THE BUZZ: California is pursuing its own progressive policy vision, conservative Supreme Court be damned.
Floor votes on guns and abortions yesterday illuminated the gulf between a 6-3 SCOTUS and a California Legislature with two-thirds Democratic majorities. On both measures, California was rowing against or responding directly to the high court’s recent rulings. It all feeds a broader effort to fortify the state’s status as a 40-million-person bulwark against a rightward legal swing:
1. California voters will get the chance to enshrine abortion rights in their state’s constitution in November after the Assembly gave final approval to a constitutional amendment to do so. Legislative leaders floated the idea soon after POLITICO published a draft decision overturning Roe v. Wade, so by the time the Supreme Court formally released the expected ruling on Friday, Sacramento was ready.
Given the depth of support for abortion rights within California’s electorate and a paucity of well-funded opposition, it looks likely voters will guarantee in the state constitution what federal law cannot. And it fits into a bigger package: Hours before the vote, lawmakers discussed a planned budget outlay for abortion services that is intended in part to cover an expected surge in abortion-seekers traveling from states that limit abortion access. “We cannot abandon people who do not have that same luxury in other states,” Assemblymember Sabrina Cervantes said.
2. And Californians could soon begin suing manufacturers and people who sell banned assault weapons and ghost guns. The Assembly sent the bill back to the state Senate, where it’s already passed a full floor vote, teeing up Gov. Gavin Newsom’s inevitable signature. We say inevitable because Newsom explicitly called for the bill in response to a Texas law that empowers private residents to sue abortion providers.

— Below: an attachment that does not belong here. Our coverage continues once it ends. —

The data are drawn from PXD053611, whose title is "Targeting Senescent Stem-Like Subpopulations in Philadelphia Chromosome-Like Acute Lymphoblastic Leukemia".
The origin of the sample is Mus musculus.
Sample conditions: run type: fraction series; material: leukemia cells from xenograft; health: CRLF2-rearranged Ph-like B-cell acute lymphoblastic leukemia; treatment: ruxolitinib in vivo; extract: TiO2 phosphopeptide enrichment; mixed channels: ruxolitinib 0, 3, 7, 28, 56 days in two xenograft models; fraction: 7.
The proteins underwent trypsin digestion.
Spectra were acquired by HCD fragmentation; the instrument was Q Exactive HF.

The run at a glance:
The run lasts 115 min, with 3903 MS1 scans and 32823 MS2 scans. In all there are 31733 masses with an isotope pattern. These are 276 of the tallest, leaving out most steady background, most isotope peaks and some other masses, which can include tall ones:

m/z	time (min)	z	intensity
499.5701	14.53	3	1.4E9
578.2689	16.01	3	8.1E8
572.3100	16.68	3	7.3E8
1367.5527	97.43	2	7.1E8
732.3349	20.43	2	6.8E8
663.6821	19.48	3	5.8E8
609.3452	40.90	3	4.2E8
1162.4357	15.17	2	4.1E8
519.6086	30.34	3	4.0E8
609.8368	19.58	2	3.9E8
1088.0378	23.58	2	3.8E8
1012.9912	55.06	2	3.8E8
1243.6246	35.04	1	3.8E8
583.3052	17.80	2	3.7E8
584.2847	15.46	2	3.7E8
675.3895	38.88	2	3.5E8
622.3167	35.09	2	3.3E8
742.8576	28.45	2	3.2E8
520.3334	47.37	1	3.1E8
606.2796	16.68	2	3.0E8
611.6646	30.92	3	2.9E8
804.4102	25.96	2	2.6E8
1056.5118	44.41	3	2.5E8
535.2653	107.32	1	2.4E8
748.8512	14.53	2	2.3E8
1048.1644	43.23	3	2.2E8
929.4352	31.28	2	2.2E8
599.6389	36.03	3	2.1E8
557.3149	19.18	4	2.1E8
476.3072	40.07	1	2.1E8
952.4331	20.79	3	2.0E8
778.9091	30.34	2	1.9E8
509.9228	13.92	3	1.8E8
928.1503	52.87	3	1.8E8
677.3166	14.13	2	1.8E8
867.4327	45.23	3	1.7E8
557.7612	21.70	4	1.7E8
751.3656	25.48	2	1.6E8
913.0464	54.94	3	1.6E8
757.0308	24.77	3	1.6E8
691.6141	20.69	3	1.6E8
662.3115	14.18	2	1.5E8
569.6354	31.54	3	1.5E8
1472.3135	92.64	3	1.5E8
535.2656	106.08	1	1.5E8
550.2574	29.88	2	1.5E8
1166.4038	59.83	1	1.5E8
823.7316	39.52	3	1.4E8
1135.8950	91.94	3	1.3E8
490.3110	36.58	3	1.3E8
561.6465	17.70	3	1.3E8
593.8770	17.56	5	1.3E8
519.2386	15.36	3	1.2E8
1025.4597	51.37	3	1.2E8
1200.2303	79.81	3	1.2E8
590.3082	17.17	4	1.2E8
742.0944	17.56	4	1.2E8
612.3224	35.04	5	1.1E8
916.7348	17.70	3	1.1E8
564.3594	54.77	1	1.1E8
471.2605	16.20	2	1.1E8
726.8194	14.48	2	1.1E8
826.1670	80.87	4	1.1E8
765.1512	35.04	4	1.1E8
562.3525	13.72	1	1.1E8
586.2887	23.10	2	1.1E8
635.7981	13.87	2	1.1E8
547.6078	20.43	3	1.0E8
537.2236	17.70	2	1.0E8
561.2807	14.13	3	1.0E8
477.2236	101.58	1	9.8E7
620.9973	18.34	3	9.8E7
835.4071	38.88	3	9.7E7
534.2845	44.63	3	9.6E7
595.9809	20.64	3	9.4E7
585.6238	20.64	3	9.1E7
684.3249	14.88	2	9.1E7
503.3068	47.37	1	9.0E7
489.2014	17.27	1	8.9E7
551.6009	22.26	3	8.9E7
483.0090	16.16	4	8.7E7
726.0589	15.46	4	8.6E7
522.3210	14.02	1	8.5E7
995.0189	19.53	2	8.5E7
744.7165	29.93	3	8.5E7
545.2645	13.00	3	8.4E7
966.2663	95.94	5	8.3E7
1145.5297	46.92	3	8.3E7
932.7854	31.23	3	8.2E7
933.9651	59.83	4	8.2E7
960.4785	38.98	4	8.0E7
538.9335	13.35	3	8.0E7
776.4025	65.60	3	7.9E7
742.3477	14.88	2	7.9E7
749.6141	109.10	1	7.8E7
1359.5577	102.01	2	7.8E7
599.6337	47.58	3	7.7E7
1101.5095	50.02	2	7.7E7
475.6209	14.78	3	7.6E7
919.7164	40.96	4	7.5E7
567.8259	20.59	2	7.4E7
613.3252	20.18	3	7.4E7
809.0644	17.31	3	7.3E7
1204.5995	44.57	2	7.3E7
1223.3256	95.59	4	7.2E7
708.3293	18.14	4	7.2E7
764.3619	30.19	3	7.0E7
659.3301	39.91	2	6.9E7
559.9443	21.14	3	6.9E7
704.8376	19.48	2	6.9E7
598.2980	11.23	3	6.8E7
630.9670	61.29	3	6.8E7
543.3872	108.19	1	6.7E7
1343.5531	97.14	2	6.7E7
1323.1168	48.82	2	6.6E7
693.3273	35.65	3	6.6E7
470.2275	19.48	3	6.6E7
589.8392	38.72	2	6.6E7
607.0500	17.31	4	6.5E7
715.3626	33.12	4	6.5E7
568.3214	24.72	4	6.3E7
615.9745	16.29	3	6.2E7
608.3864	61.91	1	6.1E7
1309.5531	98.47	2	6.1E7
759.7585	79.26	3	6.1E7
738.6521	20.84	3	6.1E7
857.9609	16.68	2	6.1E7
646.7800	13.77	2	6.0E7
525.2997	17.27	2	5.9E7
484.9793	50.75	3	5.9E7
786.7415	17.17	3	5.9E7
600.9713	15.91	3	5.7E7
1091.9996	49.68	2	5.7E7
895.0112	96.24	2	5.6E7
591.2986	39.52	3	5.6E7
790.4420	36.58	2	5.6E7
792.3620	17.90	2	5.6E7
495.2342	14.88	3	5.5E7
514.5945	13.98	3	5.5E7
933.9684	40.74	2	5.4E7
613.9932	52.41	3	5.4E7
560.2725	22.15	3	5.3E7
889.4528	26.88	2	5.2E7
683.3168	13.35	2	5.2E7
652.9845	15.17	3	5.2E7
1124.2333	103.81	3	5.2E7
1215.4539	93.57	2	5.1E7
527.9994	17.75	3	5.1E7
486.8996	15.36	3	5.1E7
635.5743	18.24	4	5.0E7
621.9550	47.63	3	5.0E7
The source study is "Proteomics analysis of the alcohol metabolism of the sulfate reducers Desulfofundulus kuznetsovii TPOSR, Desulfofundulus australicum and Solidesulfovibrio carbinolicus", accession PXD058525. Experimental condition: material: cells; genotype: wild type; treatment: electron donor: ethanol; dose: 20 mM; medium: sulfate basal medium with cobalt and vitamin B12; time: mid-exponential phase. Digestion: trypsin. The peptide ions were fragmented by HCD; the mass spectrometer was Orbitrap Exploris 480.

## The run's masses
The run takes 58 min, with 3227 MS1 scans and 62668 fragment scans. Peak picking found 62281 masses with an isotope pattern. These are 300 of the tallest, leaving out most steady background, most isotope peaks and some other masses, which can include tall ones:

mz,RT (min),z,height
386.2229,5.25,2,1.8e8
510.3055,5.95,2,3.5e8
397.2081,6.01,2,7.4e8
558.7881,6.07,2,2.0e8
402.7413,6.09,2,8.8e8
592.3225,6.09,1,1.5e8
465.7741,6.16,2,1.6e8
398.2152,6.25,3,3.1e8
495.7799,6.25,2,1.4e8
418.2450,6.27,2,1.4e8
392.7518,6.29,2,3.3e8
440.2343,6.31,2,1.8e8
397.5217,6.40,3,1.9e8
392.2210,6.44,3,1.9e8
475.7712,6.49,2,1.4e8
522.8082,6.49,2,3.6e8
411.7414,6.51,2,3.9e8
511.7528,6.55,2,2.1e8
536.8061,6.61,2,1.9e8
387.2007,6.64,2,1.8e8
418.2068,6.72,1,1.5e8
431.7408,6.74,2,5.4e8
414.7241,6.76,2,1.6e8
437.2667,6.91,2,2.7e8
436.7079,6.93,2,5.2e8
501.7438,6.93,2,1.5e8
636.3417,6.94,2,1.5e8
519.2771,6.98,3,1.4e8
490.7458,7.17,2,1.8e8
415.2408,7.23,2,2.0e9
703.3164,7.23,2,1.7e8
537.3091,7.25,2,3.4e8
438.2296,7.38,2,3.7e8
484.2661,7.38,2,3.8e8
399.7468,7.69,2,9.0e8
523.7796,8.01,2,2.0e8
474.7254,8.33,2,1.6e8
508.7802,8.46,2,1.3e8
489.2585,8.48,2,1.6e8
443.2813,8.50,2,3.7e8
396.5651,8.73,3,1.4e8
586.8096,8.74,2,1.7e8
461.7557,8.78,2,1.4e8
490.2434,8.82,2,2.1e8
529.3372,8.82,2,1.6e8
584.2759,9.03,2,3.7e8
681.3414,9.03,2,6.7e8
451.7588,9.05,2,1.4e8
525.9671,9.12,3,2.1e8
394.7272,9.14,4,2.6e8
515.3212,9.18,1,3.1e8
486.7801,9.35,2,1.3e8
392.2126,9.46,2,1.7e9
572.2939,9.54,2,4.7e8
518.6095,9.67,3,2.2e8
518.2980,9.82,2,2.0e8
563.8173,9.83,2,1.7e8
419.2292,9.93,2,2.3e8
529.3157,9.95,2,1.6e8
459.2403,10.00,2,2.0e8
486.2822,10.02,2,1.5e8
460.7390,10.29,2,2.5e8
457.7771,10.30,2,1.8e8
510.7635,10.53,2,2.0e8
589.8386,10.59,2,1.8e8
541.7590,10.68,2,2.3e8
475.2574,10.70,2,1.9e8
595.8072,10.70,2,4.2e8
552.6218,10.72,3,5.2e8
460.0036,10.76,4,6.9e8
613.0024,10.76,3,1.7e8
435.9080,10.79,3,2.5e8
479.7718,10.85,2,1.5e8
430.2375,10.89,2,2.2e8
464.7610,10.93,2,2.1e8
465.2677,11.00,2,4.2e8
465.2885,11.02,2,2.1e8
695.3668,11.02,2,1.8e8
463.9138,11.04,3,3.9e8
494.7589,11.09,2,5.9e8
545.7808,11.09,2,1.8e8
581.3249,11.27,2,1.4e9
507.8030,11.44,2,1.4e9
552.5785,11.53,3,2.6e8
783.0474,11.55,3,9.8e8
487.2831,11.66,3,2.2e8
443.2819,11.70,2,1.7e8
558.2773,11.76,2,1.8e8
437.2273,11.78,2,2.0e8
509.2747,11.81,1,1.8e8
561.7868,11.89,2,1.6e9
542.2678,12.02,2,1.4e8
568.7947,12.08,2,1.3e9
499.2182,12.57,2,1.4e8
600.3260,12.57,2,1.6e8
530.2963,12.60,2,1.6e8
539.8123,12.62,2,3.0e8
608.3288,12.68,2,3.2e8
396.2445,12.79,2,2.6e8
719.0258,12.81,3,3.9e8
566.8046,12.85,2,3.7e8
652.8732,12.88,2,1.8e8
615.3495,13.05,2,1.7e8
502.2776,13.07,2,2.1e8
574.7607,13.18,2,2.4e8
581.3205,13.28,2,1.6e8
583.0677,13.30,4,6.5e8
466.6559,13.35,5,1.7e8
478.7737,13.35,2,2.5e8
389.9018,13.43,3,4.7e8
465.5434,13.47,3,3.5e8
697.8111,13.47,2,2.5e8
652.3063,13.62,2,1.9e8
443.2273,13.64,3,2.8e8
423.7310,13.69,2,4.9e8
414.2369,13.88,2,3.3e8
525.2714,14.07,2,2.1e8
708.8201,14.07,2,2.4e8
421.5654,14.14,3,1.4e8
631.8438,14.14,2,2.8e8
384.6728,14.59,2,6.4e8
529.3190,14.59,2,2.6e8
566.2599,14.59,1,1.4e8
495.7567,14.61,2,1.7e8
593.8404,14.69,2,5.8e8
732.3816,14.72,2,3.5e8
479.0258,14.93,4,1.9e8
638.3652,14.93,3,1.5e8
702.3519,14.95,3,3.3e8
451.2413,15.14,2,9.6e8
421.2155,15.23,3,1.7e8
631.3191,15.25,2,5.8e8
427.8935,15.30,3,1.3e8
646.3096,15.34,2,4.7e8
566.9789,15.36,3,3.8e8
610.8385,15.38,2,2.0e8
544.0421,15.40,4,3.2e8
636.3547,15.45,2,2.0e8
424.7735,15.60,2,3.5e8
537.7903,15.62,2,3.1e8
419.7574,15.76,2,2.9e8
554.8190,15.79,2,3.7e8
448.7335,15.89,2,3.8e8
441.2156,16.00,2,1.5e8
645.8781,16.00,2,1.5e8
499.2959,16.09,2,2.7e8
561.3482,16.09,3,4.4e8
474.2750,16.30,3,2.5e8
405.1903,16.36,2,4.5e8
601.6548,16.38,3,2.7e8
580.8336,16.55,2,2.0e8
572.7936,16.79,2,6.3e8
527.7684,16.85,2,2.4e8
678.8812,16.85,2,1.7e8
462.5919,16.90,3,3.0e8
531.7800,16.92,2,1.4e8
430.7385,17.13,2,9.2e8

“What Texas did on abortion was dangerous, and we already know how disgusting the recent decision by the United States Supreme Court has been. But California stands to lead the way in this space,” Assemblymember Mike Gipson said (the Senate sent a similar bill creating legal liability for the gun industry to Newsom).
NEXT UP: Emerging legislation to blunt the impact of SCOTUS nullifying California’s concealed carry permit limits should get a first hearing today. Attorney General Rob Bonta, lawmakers and Newsom moved immediately last week after the high court cut down states’ discretion over who gets permits, with Sen. Anthony Portantino announcing he would amend his SB 918 to bolster background check requirements and limit the places where concealed guns can be carried. The bill is set to be amended in the Assembly Public Safety committee.